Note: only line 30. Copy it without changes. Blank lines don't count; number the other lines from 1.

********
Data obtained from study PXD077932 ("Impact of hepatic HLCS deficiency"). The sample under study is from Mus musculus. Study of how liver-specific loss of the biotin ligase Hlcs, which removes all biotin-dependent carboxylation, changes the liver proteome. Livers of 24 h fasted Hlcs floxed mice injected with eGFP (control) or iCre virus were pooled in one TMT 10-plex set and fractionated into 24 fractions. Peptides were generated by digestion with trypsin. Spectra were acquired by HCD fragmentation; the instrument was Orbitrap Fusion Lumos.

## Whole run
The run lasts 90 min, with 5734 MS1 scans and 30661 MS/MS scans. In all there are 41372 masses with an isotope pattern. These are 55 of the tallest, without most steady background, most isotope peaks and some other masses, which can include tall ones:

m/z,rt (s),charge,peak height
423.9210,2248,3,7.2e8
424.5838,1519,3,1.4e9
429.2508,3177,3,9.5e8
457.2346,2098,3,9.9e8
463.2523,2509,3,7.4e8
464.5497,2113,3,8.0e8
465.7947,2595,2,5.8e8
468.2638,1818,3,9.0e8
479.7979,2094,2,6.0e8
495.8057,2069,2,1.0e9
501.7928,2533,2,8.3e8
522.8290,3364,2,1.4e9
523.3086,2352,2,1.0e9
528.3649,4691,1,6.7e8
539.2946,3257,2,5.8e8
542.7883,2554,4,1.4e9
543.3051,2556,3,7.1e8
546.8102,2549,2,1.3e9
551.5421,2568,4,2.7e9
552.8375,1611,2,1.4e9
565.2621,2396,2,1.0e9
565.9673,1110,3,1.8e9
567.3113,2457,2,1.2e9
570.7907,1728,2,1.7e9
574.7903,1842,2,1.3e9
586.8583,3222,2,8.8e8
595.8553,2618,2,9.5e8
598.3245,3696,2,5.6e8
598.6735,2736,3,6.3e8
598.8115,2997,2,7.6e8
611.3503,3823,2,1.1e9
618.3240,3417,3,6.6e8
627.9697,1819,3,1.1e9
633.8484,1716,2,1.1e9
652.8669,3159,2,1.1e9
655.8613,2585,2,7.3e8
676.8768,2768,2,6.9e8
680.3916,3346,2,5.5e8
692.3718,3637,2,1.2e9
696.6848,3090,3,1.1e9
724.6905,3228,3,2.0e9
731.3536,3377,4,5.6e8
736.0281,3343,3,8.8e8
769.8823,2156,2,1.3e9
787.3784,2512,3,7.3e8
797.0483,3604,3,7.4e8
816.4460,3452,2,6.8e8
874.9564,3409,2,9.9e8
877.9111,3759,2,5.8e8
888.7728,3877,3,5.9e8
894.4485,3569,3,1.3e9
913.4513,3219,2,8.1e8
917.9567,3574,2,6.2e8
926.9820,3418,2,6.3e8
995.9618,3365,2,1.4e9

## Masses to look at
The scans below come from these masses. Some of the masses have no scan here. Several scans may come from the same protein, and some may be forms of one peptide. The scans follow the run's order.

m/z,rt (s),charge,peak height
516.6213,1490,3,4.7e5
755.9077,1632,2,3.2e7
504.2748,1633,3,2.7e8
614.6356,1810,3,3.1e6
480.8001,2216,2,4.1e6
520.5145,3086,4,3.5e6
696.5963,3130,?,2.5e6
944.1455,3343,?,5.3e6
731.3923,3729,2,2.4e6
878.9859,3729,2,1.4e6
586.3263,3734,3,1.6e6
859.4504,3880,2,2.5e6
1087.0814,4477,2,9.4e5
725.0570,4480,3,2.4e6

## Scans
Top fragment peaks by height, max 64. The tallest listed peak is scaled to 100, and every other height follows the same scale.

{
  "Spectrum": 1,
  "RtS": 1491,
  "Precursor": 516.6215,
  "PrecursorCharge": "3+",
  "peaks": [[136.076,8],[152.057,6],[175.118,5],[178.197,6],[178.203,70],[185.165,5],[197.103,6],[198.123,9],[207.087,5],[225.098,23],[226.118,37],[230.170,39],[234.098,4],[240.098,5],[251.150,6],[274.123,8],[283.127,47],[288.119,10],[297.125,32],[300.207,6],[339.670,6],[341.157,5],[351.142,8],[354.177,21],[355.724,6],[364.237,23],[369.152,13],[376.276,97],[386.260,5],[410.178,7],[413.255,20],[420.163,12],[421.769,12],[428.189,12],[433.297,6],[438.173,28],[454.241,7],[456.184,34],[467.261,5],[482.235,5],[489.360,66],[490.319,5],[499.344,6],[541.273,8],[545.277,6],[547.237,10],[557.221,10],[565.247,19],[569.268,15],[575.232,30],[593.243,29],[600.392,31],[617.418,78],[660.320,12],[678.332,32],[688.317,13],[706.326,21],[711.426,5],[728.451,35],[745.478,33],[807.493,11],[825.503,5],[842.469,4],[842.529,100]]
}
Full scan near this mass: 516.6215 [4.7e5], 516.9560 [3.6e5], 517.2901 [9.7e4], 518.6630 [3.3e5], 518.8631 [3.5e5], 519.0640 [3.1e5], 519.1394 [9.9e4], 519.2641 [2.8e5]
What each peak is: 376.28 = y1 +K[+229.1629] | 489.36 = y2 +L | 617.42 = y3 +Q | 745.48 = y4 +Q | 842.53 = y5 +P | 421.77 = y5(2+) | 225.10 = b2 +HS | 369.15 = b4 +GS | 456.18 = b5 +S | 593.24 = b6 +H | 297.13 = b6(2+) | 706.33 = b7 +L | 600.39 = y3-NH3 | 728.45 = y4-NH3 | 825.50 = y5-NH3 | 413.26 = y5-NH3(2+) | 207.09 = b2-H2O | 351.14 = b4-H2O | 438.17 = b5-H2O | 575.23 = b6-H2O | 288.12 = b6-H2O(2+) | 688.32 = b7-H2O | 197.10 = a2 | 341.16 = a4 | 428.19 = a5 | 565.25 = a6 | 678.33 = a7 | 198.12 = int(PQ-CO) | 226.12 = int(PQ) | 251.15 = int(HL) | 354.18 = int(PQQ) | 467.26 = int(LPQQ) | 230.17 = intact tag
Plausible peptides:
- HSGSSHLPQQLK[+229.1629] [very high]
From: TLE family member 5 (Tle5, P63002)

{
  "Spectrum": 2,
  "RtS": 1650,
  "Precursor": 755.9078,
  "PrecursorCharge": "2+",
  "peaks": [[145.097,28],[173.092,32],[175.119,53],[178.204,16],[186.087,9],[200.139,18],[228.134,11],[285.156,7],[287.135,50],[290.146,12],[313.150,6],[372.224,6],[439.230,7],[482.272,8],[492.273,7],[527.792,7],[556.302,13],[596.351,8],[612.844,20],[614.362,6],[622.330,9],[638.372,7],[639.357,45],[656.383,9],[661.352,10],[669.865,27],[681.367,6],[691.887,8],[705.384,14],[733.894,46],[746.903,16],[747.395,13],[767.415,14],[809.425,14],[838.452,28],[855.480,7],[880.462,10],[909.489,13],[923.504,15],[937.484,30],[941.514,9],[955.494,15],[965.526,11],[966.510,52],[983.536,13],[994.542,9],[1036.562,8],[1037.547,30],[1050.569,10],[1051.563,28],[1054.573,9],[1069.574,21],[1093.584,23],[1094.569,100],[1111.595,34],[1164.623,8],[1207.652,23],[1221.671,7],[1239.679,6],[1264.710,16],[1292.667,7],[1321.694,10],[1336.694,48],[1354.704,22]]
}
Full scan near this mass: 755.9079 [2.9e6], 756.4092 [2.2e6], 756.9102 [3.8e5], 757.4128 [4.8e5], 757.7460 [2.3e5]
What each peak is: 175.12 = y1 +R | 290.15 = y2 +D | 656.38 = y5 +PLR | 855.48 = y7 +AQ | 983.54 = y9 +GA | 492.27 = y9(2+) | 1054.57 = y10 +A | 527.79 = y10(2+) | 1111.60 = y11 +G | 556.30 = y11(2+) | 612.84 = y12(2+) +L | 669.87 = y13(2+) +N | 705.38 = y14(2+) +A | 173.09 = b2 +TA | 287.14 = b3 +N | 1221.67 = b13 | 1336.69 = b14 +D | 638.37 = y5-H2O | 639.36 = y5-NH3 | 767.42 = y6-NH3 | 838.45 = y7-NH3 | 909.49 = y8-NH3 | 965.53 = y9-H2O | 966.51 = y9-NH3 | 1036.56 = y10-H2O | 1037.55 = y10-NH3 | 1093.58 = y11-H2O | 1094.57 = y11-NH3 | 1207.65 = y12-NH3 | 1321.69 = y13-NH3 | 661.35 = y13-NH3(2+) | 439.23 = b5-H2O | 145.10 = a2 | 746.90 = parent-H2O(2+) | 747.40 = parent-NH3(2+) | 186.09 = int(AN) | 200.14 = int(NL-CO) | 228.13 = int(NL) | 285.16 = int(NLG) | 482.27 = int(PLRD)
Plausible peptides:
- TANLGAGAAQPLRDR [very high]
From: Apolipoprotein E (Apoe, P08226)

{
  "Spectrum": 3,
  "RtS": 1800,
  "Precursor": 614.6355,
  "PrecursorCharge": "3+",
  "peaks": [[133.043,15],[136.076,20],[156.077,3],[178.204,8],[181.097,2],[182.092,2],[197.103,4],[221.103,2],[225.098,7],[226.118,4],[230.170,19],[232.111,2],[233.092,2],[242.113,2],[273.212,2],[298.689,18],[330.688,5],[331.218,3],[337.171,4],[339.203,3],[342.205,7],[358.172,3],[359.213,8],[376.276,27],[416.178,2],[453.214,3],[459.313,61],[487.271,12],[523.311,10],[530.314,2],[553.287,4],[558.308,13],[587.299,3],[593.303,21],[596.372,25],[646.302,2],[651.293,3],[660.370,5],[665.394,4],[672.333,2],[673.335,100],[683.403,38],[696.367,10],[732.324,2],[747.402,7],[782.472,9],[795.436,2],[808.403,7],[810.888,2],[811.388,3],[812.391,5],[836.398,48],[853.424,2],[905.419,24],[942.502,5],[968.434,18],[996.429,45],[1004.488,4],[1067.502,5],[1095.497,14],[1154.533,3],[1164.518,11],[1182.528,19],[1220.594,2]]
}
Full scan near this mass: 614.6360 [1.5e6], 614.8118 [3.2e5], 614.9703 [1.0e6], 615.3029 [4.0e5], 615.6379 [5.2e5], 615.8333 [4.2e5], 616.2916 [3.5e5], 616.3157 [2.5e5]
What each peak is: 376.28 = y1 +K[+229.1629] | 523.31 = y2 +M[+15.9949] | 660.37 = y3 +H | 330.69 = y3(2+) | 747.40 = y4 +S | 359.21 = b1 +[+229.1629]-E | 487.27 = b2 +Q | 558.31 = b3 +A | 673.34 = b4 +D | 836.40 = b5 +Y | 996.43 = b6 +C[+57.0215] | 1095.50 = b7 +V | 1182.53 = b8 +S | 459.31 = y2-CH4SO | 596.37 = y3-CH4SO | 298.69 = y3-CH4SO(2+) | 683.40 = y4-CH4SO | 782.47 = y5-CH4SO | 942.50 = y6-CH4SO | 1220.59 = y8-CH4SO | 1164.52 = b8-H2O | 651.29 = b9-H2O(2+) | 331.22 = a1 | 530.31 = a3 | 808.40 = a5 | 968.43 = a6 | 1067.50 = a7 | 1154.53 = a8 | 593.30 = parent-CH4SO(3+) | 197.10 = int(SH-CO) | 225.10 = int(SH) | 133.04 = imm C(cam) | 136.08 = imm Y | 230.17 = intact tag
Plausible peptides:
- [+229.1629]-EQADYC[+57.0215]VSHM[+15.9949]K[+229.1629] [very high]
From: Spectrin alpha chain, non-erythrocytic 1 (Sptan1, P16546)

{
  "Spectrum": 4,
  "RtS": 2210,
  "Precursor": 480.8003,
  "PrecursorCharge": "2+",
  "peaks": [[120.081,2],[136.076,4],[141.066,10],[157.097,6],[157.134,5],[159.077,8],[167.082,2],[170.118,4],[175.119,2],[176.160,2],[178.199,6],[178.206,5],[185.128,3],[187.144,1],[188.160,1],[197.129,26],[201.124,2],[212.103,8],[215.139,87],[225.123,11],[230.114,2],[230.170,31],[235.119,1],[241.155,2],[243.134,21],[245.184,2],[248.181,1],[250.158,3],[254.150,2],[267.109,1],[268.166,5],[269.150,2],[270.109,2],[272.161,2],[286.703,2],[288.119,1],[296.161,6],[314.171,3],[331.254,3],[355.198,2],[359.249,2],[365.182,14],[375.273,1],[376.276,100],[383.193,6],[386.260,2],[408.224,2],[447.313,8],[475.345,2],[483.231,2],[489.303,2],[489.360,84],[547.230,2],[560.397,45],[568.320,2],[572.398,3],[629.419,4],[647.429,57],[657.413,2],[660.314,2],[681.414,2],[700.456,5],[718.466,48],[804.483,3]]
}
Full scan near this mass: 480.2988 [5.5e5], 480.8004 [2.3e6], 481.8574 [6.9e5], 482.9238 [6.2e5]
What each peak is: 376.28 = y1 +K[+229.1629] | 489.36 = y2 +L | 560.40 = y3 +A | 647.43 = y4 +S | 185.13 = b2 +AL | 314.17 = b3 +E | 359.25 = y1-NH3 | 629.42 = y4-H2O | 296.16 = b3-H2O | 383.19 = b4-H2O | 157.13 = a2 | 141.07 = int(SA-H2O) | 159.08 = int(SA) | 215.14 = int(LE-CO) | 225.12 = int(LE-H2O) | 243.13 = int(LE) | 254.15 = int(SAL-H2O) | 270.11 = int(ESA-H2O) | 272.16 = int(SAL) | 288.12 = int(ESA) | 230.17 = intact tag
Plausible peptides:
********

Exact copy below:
586.8583,3222,2,8.8e8